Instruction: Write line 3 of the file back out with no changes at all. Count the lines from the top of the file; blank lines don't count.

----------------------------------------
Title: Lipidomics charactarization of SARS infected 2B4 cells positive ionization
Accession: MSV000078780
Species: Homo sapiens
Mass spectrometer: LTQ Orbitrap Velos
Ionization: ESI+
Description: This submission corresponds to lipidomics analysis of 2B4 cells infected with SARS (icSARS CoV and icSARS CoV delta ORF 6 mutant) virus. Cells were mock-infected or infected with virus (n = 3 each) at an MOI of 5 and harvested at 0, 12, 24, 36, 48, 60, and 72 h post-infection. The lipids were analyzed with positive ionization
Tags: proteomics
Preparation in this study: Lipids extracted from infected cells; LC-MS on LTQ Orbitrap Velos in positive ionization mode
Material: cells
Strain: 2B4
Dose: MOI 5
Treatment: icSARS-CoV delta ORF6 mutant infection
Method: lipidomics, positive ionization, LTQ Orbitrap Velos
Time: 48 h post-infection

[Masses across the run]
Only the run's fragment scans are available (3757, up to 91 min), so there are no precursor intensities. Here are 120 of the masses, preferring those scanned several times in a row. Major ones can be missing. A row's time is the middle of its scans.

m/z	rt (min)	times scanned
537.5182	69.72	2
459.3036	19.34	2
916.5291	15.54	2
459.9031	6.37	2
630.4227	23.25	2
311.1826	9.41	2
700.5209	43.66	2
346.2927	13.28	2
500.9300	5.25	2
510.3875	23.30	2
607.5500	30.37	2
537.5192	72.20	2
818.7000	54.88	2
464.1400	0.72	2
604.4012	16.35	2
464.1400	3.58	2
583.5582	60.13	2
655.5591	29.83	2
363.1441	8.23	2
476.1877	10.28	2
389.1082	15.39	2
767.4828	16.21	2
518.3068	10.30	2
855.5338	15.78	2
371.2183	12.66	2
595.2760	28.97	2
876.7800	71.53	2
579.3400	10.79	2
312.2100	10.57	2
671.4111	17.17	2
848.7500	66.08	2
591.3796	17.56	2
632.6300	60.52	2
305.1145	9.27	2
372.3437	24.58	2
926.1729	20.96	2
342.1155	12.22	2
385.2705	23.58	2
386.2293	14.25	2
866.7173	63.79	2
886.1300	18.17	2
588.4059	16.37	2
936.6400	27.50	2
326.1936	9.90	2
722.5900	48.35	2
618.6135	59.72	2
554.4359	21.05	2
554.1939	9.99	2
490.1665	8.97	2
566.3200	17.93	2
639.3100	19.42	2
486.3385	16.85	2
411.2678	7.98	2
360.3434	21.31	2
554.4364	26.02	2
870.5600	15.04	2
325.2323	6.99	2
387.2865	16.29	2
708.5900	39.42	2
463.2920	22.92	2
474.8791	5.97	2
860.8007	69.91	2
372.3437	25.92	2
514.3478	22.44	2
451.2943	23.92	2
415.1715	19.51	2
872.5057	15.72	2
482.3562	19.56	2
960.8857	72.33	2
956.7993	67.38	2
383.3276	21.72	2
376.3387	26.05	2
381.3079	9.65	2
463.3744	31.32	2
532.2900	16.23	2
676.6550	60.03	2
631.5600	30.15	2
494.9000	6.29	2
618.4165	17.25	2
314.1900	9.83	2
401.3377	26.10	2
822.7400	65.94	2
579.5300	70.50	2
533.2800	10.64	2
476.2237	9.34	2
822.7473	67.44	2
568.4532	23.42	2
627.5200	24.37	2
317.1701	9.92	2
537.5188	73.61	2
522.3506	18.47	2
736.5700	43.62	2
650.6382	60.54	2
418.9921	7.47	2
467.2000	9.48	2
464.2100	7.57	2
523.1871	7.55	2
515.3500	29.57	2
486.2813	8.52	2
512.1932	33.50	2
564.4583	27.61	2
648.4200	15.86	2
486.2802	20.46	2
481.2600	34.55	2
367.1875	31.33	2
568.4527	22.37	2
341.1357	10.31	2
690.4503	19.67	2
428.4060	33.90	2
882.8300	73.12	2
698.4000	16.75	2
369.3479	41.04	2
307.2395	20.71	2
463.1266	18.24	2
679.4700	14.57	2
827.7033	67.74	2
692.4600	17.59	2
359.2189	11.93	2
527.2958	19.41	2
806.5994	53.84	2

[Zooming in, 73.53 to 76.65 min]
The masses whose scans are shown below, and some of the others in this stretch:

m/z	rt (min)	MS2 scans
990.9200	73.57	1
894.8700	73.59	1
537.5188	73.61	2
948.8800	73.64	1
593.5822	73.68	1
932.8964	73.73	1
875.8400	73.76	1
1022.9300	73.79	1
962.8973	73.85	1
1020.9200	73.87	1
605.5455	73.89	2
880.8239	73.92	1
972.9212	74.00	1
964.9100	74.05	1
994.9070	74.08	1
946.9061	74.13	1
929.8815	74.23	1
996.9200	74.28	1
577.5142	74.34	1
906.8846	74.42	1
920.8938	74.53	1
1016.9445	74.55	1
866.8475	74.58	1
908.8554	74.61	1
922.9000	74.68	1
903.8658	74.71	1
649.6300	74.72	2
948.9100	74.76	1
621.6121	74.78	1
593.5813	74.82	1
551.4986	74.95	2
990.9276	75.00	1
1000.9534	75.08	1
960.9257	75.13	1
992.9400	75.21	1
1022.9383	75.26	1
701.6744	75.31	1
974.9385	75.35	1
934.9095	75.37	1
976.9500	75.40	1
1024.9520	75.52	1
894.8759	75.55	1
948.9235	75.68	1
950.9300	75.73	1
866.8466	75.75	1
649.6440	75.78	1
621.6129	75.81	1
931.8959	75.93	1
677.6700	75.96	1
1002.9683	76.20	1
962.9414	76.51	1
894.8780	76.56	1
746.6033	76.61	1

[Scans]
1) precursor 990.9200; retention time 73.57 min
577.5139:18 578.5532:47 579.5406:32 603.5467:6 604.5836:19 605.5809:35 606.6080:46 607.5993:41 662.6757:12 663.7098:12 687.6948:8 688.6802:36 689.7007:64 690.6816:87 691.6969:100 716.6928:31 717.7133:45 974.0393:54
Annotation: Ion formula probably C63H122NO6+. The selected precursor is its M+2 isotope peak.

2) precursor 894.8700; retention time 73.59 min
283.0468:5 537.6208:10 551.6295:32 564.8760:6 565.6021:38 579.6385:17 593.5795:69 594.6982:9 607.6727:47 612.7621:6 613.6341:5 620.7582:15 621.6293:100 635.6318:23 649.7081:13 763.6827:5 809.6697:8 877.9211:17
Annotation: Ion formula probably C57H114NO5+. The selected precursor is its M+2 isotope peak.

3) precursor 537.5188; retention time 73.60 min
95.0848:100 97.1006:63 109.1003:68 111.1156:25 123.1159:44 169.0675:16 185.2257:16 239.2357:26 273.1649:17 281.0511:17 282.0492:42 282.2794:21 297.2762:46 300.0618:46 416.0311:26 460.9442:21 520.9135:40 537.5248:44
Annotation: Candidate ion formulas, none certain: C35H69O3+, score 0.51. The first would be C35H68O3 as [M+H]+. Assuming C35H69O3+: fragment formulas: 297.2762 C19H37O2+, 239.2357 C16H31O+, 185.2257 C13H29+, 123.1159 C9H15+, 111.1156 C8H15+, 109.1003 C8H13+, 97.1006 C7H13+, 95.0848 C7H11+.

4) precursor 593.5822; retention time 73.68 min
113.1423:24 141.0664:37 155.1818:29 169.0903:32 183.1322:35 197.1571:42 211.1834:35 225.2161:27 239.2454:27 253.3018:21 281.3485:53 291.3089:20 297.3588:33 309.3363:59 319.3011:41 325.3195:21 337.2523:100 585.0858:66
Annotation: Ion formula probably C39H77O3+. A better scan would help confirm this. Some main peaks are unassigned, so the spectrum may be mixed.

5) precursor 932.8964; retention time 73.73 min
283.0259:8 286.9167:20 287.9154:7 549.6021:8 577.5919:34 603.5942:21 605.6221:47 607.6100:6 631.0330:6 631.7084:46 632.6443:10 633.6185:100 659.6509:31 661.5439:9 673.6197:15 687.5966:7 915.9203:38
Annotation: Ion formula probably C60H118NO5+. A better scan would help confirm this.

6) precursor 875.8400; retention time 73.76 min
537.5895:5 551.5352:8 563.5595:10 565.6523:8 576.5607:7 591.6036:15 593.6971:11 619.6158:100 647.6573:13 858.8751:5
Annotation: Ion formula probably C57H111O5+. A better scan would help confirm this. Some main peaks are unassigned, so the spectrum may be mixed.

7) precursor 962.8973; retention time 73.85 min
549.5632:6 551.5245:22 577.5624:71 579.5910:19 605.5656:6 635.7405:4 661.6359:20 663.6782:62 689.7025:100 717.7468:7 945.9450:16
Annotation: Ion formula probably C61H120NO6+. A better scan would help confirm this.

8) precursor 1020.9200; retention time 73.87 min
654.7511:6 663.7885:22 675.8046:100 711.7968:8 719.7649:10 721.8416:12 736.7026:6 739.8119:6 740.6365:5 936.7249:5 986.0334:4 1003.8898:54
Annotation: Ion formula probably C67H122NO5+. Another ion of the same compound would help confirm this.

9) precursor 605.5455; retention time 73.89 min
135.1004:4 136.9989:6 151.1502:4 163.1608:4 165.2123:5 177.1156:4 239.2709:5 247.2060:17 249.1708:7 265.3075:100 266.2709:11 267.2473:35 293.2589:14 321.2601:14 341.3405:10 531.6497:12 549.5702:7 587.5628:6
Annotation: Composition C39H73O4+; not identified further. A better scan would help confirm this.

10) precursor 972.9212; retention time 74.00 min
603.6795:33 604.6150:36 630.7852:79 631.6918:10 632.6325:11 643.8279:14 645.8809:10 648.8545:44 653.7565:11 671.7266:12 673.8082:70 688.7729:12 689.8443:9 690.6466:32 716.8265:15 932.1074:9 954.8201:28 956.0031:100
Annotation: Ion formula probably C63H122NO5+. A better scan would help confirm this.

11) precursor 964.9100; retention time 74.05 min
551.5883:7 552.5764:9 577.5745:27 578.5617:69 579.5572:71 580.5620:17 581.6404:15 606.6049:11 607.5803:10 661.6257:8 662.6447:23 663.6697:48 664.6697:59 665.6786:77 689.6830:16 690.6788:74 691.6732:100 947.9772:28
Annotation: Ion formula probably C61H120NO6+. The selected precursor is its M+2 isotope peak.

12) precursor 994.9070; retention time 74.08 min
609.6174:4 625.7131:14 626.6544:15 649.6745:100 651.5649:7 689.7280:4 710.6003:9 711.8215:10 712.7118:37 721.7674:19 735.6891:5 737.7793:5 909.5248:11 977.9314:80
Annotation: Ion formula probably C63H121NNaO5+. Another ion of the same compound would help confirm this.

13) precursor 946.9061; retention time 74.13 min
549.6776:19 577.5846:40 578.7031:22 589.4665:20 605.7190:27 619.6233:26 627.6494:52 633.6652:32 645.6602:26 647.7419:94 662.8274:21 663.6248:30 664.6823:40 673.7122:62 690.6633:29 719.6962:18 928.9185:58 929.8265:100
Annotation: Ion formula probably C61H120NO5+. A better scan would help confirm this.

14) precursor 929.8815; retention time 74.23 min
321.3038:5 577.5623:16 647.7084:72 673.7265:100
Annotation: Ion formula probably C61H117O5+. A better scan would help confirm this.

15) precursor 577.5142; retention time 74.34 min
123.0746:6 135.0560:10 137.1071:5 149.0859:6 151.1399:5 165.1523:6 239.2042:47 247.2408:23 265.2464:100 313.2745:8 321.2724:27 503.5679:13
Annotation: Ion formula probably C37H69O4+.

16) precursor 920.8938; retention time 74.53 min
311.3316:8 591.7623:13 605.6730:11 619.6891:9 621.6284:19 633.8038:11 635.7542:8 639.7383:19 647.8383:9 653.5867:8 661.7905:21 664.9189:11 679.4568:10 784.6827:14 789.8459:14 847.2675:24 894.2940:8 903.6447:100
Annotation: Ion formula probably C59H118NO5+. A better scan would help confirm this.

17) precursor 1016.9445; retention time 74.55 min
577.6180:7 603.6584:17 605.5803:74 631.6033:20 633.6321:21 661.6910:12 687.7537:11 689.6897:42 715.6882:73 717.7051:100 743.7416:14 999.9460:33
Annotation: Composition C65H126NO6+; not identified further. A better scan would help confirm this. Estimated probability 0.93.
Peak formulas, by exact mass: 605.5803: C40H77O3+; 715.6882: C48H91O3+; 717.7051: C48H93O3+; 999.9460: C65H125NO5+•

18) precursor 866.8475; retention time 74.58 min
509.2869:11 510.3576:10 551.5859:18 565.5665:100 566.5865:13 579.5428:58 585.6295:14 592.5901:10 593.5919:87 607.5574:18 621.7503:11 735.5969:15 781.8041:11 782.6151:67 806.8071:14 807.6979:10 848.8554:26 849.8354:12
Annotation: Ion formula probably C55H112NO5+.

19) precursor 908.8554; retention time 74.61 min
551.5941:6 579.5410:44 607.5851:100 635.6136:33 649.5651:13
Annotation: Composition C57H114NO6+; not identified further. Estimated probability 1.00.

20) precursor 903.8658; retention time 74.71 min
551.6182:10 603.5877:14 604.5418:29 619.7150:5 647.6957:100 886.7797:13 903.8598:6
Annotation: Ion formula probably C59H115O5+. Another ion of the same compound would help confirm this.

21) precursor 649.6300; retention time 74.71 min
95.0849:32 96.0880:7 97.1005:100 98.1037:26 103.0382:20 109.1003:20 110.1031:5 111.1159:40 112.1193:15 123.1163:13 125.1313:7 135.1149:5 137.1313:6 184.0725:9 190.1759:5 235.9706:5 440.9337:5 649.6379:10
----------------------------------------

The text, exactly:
Species: Homo sapiens